Like San Francisco, Downtown Oakland Becoming Inhospitable For Nonprofits

Like San Francisco, Downtown Oakland Becoming Inhospitable For Nonprofits
Photo: Google
By Shane Downing - Published on April 24, 2017.

For years, much of San Francisco’s nonprofit sector has fled the city due to soaring rents, with many relocating to the East Bay. But as the Chronicle reported over the weekend, the same dynamic seems to be playing out in downtown Oakland, where dozens of organizations are similarly being displaced.

Many nonprofits that signed leases back when the economy was still lifting itself out of the recession—when commercial vacancies were high—are now expiring. Because rent for some of these spaces is nearly doubling, many nonprofits are either not renewing and moving locations or downsizing and staying put. 

Oakland city records indicate this flight is happening as the overall number of jobs in the city’s nonprofit sector have increased over the past six years, growth driven by nonprofits from San Francisco and Berkeley that relocated to Oakland.

The Chron reports that many organizations have tried to secure leases elsewhere in Oakland, especially in East Oakland or near the airport, but many have left the city for Alameda and Emeryville.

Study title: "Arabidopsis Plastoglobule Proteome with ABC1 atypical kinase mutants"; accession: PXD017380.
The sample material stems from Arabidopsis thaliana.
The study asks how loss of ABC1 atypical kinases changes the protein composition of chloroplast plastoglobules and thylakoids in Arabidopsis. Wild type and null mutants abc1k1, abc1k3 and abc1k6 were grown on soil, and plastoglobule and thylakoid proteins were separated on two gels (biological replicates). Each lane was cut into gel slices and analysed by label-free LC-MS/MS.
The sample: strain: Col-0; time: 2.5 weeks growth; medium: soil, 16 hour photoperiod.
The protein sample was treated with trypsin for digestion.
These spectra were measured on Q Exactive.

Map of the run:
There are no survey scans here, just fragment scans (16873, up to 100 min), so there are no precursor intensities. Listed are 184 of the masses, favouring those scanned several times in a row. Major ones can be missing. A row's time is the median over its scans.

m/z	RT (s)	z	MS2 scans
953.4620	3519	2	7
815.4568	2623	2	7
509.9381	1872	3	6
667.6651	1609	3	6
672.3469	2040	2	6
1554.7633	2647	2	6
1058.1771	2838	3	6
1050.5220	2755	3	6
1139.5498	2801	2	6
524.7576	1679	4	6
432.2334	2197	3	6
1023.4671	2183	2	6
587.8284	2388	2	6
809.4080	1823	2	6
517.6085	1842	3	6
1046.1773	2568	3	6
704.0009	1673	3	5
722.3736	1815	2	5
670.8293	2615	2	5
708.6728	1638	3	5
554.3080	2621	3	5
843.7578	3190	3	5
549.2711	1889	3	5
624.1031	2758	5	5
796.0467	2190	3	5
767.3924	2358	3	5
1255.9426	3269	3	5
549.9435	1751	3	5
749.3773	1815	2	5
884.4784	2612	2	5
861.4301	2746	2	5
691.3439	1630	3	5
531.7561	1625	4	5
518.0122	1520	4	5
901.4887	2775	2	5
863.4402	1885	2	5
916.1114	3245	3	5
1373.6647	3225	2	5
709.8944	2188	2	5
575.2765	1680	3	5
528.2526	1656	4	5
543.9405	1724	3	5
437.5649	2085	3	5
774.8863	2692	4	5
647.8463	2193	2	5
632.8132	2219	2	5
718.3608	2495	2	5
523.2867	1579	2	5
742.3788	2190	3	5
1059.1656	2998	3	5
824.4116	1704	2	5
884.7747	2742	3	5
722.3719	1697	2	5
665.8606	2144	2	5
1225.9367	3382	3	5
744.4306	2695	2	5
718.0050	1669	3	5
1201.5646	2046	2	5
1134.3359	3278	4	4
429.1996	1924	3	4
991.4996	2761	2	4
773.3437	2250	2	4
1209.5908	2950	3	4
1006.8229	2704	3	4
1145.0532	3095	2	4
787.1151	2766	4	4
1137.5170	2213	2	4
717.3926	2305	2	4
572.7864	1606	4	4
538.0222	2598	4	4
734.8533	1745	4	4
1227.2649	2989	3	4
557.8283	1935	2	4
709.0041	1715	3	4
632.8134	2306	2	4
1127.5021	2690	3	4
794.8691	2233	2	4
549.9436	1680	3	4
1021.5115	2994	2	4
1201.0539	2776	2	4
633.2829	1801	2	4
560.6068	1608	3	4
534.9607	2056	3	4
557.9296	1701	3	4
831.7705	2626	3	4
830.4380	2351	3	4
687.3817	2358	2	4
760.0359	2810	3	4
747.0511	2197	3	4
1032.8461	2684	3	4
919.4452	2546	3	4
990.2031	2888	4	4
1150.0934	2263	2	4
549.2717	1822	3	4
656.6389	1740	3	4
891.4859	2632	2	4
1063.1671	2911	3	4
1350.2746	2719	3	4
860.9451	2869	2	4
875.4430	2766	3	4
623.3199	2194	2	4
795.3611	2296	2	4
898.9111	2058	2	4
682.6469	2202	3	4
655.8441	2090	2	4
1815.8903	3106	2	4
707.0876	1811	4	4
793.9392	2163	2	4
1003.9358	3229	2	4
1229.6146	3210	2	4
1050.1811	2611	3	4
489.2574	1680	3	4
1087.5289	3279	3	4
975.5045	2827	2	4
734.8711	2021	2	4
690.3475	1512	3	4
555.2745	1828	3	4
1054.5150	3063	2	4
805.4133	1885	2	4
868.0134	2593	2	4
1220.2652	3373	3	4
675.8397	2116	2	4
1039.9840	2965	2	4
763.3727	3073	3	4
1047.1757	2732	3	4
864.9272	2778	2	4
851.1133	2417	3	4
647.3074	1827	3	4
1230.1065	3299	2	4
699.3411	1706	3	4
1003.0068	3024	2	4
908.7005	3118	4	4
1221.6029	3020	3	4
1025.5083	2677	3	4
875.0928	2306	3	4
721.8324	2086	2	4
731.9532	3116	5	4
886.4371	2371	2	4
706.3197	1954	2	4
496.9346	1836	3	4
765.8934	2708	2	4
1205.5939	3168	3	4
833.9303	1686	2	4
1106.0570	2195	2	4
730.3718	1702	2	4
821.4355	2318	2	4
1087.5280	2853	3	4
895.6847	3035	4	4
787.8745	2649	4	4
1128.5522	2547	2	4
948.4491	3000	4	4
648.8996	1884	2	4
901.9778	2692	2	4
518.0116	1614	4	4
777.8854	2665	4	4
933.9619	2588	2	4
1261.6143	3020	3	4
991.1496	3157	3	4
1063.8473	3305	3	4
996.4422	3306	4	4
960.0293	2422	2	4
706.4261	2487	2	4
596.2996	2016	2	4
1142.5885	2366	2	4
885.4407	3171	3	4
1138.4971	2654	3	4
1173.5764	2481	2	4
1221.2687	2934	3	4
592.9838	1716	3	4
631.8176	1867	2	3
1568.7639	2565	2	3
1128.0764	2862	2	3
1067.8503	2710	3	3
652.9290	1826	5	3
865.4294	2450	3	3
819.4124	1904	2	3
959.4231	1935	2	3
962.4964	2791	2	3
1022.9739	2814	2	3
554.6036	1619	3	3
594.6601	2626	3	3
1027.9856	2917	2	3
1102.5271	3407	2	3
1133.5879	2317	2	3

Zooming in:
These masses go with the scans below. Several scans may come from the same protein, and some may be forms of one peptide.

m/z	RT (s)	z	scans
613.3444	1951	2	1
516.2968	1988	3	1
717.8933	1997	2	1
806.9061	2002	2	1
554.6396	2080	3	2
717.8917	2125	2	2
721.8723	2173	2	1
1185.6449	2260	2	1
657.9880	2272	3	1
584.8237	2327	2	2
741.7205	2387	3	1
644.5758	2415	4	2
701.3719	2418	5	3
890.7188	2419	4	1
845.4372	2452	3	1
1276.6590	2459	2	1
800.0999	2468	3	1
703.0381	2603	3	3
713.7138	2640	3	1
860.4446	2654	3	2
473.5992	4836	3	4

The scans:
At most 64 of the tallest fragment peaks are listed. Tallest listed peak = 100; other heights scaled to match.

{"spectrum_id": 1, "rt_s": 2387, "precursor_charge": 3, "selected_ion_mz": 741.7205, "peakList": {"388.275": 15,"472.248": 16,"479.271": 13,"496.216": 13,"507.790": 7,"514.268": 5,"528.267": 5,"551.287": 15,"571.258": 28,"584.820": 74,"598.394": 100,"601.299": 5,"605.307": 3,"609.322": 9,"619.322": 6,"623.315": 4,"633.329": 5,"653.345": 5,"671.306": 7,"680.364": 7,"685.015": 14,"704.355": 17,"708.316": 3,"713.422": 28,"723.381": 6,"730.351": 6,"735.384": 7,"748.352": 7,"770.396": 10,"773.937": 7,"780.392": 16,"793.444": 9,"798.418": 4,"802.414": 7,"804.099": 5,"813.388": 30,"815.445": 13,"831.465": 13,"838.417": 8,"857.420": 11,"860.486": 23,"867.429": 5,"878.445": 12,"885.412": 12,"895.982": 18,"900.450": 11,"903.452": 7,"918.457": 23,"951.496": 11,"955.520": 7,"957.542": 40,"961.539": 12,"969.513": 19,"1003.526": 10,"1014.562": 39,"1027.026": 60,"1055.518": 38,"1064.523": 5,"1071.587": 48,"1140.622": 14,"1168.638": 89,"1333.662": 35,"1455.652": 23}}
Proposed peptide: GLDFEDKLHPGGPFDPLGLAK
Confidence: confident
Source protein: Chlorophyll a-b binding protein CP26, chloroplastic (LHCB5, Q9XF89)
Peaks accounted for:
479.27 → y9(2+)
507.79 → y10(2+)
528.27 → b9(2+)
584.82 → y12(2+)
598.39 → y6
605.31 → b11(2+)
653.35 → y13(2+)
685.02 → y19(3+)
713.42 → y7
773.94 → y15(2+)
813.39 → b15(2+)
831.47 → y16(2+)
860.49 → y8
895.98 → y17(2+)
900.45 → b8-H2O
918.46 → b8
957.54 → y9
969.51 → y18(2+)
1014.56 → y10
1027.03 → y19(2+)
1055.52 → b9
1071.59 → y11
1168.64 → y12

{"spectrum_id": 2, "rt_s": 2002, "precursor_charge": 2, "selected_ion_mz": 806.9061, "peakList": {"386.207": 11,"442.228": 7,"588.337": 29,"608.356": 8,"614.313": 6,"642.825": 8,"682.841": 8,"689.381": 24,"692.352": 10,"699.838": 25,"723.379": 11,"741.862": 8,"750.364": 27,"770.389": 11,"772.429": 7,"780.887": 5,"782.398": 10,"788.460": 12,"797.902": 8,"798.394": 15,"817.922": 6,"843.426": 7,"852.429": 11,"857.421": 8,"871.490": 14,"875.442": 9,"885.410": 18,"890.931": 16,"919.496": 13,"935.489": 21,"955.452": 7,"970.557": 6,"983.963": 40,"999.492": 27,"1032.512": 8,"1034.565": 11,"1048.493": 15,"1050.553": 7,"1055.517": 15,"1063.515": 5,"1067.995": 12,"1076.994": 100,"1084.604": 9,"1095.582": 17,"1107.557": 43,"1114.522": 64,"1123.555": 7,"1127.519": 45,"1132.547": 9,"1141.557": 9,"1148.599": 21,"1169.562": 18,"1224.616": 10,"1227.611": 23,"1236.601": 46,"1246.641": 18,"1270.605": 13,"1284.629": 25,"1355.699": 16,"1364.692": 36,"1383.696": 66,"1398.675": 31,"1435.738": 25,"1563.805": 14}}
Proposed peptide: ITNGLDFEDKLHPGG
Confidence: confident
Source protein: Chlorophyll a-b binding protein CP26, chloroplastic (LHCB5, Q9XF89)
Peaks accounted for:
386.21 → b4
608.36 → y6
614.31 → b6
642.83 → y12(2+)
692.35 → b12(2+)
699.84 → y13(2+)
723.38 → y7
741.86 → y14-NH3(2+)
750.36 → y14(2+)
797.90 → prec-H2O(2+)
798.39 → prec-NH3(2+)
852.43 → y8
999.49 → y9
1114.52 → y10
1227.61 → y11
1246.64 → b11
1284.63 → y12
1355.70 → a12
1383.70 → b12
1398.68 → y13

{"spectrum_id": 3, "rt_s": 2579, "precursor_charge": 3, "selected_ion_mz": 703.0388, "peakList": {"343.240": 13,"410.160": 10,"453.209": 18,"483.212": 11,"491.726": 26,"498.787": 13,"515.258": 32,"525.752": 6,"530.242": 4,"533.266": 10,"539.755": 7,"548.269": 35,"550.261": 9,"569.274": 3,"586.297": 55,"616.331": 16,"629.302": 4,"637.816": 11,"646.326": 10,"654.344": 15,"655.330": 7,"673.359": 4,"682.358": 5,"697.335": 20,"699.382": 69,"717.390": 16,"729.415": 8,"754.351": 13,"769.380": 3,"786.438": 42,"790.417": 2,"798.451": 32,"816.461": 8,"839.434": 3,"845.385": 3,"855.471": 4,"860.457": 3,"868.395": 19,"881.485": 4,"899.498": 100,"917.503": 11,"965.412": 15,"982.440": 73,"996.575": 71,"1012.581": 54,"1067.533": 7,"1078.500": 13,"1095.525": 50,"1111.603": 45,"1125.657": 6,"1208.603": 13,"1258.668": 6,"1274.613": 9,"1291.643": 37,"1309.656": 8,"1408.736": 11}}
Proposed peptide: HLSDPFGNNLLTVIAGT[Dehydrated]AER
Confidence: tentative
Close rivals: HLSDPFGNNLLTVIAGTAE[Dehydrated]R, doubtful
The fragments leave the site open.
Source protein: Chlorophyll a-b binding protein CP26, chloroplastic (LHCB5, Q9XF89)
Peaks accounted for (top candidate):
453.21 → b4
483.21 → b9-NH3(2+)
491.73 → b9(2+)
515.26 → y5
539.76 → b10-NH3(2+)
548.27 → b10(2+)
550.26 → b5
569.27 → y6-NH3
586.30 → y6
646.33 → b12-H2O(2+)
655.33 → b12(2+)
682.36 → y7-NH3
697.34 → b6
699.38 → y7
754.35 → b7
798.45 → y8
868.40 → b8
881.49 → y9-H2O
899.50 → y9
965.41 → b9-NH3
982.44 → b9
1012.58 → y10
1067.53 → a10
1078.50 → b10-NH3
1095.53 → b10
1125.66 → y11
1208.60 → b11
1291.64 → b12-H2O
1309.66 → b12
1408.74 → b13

MISSSEY is another affected nonprofit. | Photo: MISSSEY/Facebook

The Chron listed the following nonprofits in its coverage: Not In Our Town, the Oakland Private Industry Council, Bay Area Girls Rock Camp, East Bay Alliance for a Sustainable Economy, MISSSEY, The Eviction Defense Center, and the Oakland branch of the International Rescue Committee.

The International Rescue Committee moved from San Francisco to downtown Oakland roughly three years ago, but then moved to its current location north of Lake Merritt last year.

Those interviewed by the Chronicle, many of who work for nonprofits, lamented that organizations originally created to provide services to the city's marginalized populations—at-risk youth, minorities and low-income families, among others—will now be farther from their downtown clientele.

However, it’s that same downtown corridor between Telegraph Avenue and Broadway, with its multiple BART stations, that is an attractive location for new developers (and businesses like Uber who can pay high rents) coming into the city, buying older buildings and refurbishing properties to increase their values.

As a result, increased competition for space, a lack of new development and an office space vacancy rate of less than five percent, are forcing nonprofits out of the city's center.

In the meantime, city officials and foundations recommend that nonprofits seek co-working spaces, purchase buildings or sign long-term leases, if possible. However, based on these organizations’ small budgets and service offerings, those suggested solutions seem untenable.